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The U.S. Occupational Safety and Health Administration will craft a separate set of safety and health program management guidelines for the construction industry, based on feedback on a proposed update to its voluntary guidelines.
The agency is in the process of revising its proposed update to its voluntary guidelines, first published in 1989, to help employers establish health and safety management plans at their workplaces. A final version is scheduled for release in June.
“One of the issues that was identified as a result of the public comments was that both employers and workers in the construction industry said to us that what we're planning on doing is not going to work for them,” Andy Levinson, deputy director of OSHA's Directorate of Standards & Guidance, said at a public comment meeting in Washington on Thursday.
Those parties asked that the issue be referred to the Advisory Committee on Construction Safety and Health to develop a separate set of guidelines for the construction sector — a request accepted by OSHA, Mr. Levinson said.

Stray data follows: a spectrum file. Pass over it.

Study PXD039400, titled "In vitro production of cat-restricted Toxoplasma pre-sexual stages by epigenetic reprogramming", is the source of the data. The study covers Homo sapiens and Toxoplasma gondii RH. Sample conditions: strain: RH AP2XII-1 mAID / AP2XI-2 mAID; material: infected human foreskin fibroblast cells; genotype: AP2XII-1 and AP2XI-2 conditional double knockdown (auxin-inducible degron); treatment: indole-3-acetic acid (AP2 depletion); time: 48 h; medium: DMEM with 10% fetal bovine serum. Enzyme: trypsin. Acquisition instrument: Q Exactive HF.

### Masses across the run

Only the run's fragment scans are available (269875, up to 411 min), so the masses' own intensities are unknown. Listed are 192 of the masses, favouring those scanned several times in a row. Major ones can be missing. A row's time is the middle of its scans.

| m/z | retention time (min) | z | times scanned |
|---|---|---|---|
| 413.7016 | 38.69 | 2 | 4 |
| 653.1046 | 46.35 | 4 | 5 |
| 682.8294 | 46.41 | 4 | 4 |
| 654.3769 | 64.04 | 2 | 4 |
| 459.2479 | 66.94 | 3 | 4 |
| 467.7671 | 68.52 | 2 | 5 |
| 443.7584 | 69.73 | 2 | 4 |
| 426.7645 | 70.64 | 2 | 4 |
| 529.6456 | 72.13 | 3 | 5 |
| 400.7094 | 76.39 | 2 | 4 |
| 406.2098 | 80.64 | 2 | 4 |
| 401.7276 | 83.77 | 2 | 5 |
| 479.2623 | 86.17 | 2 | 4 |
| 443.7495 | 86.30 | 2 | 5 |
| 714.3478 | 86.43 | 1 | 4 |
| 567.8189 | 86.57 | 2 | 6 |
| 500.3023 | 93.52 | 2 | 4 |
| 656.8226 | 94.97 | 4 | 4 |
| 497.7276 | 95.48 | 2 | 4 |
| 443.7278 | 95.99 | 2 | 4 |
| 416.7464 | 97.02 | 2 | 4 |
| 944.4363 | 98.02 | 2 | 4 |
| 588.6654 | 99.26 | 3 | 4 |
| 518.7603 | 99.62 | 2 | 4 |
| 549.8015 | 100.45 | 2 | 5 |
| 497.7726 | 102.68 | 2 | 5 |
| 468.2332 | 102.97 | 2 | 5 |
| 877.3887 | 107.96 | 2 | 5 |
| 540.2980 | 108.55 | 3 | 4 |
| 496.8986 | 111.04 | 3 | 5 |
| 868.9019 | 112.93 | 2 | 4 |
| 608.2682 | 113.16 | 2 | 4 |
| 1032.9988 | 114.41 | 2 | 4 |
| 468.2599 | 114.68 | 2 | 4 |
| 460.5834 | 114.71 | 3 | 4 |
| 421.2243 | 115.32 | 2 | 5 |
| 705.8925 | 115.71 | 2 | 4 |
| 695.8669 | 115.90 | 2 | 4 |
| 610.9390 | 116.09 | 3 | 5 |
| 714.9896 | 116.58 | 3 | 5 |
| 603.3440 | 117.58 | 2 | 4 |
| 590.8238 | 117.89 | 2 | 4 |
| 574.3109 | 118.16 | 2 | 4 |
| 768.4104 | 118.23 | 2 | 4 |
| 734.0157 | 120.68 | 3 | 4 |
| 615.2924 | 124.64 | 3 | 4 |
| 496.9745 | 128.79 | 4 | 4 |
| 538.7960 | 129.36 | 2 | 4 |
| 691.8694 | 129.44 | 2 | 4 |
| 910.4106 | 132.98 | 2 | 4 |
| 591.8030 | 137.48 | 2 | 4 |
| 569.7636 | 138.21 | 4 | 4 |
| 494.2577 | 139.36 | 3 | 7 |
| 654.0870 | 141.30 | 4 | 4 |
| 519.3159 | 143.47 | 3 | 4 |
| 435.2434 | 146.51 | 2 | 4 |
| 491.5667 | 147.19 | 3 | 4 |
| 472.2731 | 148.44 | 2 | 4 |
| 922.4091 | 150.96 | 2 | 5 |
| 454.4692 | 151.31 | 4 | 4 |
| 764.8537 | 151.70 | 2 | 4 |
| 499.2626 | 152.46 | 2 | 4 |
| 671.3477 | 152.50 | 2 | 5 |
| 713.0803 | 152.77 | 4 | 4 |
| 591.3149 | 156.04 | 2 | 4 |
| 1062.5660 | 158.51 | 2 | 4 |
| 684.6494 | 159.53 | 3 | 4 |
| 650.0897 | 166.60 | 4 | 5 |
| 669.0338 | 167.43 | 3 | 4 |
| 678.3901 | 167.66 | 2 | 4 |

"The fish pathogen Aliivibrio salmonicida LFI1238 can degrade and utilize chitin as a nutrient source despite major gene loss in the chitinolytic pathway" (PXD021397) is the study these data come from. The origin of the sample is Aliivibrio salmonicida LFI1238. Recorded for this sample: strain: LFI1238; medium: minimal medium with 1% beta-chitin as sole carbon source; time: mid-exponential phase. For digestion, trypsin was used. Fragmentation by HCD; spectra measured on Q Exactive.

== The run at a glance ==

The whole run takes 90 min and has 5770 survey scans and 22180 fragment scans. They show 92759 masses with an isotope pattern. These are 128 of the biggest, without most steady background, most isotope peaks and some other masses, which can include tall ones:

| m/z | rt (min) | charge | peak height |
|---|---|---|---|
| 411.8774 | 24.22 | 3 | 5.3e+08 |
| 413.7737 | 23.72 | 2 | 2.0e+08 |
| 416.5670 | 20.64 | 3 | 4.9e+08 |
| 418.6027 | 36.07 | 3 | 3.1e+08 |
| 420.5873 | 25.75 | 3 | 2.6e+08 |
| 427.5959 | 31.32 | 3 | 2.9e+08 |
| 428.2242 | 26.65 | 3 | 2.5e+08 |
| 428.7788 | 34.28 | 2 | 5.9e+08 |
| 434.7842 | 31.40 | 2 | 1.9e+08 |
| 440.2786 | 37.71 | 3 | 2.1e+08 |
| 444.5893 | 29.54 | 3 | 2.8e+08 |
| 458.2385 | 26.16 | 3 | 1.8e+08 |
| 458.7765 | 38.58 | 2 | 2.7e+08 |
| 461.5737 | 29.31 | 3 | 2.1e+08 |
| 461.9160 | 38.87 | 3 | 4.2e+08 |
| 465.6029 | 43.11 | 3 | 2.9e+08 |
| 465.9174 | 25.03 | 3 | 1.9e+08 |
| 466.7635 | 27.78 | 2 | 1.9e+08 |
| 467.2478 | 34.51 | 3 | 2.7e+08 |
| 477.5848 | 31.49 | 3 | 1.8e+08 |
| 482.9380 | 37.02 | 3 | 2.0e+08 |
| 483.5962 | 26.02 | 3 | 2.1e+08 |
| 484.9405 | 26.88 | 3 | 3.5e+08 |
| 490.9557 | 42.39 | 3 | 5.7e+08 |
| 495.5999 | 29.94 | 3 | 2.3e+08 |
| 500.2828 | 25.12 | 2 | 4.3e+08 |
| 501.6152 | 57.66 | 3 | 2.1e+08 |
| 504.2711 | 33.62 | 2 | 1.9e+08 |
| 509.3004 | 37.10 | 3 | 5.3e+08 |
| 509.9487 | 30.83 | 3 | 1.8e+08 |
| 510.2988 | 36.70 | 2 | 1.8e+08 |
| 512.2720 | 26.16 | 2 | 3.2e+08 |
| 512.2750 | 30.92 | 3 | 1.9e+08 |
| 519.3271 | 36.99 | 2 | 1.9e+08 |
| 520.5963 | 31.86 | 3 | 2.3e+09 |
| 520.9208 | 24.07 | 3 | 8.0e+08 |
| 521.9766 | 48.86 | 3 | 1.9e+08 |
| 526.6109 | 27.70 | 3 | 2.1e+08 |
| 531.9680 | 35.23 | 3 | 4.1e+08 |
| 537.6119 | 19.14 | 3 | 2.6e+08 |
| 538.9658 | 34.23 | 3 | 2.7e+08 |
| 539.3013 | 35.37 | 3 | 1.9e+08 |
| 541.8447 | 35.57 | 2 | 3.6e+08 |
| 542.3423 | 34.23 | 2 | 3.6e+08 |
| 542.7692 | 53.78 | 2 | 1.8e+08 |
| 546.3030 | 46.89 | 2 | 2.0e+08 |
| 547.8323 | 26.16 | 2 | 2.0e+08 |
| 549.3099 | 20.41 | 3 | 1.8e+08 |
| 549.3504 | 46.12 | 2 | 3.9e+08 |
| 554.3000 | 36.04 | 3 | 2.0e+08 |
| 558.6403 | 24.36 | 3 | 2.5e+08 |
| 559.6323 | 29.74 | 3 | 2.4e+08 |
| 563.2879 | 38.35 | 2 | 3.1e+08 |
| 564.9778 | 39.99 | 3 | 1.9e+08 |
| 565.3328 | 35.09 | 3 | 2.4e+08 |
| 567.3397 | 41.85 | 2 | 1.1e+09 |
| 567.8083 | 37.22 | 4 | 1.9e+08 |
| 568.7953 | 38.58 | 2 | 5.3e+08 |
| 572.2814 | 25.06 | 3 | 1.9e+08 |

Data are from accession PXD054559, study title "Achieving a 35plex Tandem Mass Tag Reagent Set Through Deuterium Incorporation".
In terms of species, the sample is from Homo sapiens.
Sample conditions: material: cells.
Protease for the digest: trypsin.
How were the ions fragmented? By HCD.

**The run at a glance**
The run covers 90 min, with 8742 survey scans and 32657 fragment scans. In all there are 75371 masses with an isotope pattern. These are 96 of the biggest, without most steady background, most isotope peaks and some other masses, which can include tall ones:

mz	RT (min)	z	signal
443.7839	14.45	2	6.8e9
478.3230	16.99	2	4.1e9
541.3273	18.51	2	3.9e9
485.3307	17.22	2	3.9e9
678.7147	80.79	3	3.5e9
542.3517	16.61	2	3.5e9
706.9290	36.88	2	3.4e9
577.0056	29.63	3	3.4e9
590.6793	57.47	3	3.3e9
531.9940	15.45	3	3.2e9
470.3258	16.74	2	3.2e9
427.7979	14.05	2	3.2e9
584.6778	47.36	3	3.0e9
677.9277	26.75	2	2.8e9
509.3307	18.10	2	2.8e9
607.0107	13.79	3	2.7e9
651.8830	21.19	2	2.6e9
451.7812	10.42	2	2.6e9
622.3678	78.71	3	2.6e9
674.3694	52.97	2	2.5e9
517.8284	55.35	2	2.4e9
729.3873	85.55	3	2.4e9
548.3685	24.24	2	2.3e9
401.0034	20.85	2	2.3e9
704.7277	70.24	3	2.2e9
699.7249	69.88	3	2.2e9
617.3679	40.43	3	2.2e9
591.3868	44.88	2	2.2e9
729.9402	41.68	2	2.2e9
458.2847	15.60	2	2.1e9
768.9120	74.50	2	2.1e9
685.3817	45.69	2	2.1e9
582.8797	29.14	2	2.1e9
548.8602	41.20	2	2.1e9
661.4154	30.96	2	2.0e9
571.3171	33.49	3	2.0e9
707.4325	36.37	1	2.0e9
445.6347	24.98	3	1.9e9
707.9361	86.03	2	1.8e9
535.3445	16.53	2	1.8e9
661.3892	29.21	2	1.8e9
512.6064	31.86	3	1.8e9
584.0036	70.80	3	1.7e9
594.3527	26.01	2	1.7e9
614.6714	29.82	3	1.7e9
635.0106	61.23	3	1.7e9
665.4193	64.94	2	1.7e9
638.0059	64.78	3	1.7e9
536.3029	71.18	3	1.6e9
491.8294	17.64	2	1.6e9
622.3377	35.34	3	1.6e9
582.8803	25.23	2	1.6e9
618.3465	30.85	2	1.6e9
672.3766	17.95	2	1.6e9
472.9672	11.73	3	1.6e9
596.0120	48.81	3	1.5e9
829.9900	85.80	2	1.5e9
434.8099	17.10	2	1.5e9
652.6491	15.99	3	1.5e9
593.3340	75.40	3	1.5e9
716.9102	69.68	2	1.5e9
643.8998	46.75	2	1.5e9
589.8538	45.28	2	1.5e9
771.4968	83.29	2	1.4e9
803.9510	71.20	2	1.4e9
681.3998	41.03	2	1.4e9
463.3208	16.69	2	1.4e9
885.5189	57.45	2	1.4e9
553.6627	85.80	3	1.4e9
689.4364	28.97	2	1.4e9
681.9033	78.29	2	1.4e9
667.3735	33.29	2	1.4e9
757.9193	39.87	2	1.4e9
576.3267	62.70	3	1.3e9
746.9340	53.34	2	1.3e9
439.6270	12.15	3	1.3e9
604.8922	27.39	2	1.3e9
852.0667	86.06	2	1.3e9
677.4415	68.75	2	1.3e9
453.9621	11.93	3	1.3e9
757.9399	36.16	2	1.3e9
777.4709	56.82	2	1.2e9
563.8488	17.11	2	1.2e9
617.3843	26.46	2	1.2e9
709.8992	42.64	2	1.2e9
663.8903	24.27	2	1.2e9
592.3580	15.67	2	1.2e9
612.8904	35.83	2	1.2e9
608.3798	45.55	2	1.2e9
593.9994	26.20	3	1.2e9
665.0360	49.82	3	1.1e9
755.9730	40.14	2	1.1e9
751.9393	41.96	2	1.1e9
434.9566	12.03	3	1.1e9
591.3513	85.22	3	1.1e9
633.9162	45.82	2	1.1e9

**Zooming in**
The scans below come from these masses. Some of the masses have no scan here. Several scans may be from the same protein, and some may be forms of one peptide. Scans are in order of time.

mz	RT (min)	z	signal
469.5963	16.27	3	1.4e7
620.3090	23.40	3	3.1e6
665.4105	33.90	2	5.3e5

“The inclusion of construction in the guidelines was new in this iteration,” he said. “We had contemplated it in 1989 and received similar comments that what we had done in '89 wasn't going to work. We are very, very serious and very committed to getting out a parallel set of construction safety and health guidelines on something very close to the timeline for this document as well.”
The National Institute for Occupational Safety and Health recommended adding construction-relevant language to the draft guidelines or developing an alternate document focusing on issues specific to the construction sector because the industry has complex characteristics, including high employee turnover, many short-term or temporary jobs, and multiemployer worksites with many small businesses, according to public comments filed by Washington-based NIOSH on Feb. 18.
Most small builders do not have the staff or resources to dedicate one employee to developing and implementing a safety program along the lines of OSHA's guidelines so, as written, they are “not useful to this key segment of the construction industry,” the Washington-based National Association of Home Builders said in its public comments on Feb. 22.
In 2014, about 9.8 million workers were employed in the construction sector, which accounted for nearly 20% of the country's 4,679 work-related deaths that year, according to data from Silver Spring, Maryland-based Center for Protection of Workers Rights.
The emotional distress claim filed by the father of a worker who died on the job isn't barred by the exclusive remedy provision of Wyoming's Worker's Compensation Act, the state Supreme Court has ruled.